Humanists UK has called for the introduction of a clear and simple labelling system to identify non-stunned meat products, in response to a consultation by the Department for Food, Environment and Rural Affairs. This measure would ensure that consumers are informed and empowered to make choices about their food in accordance with their beliefs and preferences, and prevent non-stunned meat from illegally entering the general market.
Humanists believe that animals are sentient beings, capable of experiencing pain and pleasure. Thus, there is a moral duty to treat them with compassion and, as far as possible, to eliminate unnecessary pain and suffering which they experience as a result of human behaviour. Humanists UK endorses five freedoms for animals under human care: freedom from hunger and thirst, freedom from discomfort, freedom from pain, injury, or disease, freedom to express normal behaviour, and freedom from fear and distress. While humanists fully respect the right of religious communities to practise their beliefs, such practices can be legitimately limited if they damage the health and morals of our society or infringe upon the rights and freedoms of others. Therefore, non-stunned slaughter is a dereliction of the moral duty towards animals and is of sufficient importance to justify a limitation of freedom of religious practice.
There is currently no requirement for any meat products to be labelled indicating the method of slaughter. However, such labelling is necessary as there is strong evidence that a substantial amount of non-stunned halal meat is unlawfully entering the general market. The latest Food Standards Agency figures, published in February 2019, shows that 94 million animals were slaughtered without pre-stunning in 2018. This included 90.8 million chickens (9.7 percent of total slaughtered), 3.1 million sheep (25 percent), and 22,000 cattle (1.1 percent). These figures are far in excess of the market share required to fulfil the demand for halal and shechita meat.
The present system also lacks accurate traceability, which makes it extremely likely that non-stunned meat is entering the general food market, particularly in pies and processed ready meals. This widespread practice is possibly unlawful, as the religious exemptions are limited to meat intended to be consumed by Muslims and Jews only. The Government has acknowledged that there is genuine public concern about meat from animals slaughtered without pre-stunning being sold to consumers who have no religious requirement for their meat to be prepared in this way.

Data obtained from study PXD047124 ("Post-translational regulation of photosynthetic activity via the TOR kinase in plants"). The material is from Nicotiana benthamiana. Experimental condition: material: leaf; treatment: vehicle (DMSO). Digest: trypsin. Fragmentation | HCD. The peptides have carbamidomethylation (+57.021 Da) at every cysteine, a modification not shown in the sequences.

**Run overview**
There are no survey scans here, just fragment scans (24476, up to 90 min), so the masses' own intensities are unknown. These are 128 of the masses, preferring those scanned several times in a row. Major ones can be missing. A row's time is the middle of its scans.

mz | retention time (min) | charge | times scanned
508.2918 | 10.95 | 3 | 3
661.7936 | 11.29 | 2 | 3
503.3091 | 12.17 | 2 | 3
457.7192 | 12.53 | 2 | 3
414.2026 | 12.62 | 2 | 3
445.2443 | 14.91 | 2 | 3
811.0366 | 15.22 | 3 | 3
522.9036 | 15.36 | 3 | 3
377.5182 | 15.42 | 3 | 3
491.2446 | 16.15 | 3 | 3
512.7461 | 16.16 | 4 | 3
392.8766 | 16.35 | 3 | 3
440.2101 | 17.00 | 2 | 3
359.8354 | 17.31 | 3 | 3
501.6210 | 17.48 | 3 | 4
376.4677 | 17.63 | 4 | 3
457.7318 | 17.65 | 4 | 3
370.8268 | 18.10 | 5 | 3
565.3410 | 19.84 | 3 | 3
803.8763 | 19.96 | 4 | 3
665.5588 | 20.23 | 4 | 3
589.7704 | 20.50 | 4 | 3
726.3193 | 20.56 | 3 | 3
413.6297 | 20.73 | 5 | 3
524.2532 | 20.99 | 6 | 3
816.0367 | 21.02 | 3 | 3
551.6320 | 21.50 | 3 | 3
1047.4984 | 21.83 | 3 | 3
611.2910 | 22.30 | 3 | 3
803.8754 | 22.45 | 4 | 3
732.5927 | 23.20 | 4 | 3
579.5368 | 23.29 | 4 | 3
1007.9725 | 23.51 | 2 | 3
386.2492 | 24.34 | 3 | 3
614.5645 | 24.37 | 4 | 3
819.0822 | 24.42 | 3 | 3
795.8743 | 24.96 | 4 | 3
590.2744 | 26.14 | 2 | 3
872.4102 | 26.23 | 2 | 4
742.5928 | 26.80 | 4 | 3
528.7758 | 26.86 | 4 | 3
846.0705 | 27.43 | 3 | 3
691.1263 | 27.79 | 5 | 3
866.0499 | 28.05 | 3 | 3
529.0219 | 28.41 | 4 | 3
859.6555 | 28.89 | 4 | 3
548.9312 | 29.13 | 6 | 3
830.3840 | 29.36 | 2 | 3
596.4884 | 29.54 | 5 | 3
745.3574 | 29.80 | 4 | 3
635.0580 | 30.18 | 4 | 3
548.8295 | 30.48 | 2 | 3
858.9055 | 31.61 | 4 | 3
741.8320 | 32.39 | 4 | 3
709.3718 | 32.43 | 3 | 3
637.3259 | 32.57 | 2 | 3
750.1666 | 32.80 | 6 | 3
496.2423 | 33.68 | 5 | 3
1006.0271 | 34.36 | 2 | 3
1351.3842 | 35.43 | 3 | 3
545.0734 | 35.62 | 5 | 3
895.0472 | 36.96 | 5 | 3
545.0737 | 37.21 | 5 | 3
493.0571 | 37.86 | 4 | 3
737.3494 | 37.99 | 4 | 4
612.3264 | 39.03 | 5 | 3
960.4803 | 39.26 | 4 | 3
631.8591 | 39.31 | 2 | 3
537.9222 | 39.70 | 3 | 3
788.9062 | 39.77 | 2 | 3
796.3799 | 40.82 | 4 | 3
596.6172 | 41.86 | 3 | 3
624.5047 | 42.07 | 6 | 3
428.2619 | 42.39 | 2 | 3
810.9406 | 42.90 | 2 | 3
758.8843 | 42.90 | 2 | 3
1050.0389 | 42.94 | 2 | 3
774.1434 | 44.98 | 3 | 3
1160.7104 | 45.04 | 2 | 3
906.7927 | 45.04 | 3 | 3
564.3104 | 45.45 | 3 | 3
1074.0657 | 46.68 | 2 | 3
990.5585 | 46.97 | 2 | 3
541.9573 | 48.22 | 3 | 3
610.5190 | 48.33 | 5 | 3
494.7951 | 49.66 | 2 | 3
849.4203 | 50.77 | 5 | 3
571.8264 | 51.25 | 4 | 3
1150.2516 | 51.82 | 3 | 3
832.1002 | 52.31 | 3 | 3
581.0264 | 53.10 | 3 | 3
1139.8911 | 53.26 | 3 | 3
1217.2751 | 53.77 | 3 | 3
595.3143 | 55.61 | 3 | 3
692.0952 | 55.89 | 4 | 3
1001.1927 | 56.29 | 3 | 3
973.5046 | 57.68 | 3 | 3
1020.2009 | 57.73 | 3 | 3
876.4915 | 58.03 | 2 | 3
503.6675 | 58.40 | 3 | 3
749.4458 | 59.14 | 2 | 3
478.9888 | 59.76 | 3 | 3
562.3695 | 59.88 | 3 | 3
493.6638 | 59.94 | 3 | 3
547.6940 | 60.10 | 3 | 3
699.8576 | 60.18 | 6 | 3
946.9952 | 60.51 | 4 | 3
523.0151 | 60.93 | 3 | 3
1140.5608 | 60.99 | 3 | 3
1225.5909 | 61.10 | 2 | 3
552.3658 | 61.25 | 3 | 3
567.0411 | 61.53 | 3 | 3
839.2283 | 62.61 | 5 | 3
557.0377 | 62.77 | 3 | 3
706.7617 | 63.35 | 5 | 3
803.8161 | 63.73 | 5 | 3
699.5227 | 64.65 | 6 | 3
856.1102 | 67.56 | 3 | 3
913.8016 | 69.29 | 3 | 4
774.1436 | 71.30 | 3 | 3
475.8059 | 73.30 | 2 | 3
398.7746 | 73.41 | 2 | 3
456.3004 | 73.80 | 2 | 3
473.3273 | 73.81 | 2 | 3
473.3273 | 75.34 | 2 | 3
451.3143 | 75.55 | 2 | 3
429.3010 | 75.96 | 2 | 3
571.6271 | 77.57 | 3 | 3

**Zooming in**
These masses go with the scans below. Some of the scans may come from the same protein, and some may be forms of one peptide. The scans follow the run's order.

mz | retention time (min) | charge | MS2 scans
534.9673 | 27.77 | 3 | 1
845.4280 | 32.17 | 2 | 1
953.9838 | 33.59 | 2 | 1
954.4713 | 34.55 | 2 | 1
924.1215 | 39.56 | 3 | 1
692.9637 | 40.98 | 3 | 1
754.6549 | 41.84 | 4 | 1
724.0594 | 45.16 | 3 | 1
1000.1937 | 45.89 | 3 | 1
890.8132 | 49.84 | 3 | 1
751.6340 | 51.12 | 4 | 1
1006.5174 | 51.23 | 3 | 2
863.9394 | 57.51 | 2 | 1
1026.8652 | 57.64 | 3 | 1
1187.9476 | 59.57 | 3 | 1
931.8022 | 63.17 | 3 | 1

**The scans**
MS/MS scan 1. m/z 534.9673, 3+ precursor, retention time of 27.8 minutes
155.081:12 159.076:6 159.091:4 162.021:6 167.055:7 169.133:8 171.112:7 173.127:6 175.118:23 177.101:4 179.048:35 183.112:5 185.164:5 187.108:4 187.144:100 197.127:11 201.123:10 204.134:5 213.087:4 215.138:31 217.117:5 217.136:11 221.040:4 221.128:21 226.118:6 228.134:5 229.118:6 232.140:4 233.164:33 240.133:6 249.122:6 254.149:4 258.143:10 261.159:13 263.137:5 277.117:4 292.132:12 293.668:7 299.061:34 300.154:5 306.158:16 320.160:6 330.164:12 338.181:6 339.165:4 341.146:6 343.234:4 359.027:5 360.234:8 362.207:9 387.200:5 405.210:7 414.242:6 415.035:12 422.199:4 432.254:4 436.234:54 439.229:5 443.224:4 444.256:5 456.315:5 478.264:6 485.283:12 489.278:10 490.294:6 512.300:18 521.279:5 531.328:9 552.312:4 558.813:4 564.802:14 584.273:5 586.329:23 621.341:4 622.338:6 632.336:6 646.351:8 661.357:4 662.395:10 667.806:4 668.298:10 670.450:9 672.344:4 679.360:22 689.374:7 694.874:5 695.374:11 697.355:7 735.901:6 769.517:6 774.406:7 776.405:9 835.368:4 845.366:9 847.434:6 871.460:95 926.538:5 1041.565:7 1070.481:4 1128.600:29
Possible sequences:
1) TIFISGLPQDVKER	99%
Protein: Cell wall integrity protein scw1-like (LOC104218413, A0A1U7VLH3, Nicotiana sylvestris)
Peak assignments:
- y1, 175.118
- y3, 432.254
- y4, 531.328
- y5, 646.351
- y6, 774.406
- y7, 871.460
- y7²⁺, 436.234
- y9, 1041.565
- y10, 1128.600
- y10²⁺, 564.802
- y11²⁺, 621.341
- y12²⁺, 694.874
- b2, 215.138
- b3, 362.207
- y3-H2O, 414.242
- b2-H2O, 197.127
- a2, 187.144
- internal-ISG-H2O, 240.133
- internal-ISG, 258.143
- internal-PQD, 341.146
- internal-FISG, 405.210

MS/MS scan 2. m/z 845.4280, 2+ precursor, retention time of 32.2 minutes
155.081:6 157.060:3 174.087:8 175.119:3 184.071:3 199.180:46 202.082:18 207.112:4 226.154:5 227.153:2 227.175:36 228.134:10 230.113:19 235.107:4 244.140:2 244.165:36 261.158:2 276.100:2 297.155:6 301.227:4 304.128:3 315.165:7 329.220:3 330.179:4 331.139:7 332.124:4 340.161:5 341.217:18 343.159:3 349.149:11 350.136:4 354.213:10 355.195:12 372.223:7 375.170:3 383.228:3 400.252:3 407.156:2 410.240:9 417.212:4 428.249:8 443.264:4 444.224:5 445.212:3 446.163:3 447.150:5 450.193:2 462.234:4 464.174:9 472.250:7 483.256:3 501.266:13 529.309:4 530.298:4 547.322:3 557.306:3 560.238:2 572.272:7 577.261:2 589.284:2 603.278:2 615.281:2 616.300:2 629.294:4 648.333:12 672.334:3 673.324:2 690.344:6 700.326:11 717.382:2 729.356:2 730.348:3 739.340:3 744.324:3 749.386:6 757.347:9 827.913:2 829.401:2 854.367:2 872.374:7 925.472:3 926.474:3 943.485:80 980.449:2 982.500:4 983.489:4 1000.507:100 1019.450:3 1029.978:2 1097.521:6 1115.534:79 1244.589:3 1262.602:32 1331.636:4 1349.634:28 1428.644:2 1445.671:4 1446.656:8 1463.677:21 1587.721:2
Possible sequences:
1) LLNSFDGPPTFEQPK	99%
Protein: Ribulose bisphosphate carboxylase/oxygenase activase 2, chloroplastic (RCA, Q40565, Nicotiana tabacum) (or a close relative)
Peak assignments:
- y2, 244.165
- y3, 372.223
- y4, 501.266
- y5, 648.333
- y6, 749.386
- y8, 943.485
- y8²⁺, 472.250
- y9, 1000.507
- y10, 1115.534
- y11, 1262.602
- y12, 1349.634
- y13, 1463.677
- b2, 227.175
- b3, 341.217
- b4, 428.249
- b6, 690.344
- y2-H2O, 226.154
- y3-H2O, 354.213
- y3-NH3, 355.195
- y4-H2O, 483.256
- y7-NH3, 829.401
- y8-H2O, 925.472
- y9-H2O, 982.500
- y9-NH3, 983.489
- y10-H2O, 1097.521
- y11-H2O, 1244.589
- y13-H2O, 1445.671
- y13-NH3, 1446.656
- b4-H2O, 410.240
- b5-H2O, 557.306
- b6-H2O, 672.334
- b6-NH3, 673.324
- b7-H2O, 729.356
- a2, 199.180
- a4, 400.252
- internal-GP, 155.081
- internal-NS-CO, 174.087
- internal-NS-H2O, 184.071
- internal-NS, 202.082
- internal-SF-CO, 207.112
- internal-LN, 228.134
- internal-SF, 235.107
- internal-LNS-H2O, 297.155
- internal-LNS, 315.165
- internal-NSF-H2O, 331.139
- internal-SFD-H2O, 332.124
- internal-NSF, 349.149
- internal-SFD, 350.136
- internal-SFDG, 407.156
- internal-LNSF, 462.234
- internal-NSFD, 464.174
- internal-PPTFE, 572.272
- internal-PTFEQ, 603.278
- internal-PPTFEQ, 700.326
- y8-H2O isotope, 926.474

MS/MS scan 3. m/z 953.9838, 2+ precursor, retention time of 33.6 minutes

Humanists UK Director of Public Affairs and Policy Richy Thompson commented,
‘Labelling is necessary to tackle this problem at a consumer level, and to give purchasers the power to choose products in line with their belief system, including humanists who hold a belief in the humane treatment of animals and that it is unacceptable to cause animals unnecessary pain or suffering. Setting clear standards for labels detailing methods of slaughter would increase consumer understanding of animal welfare issues and will ensure a greater consistency and accountability in slaughterhouses.’
For further comment or information, media should contact Humanists UK Director of Public Affairs and Policy Richy Thompson at firstname.lastname@example.org or phone 020 7324 3072 or 07534 248 596.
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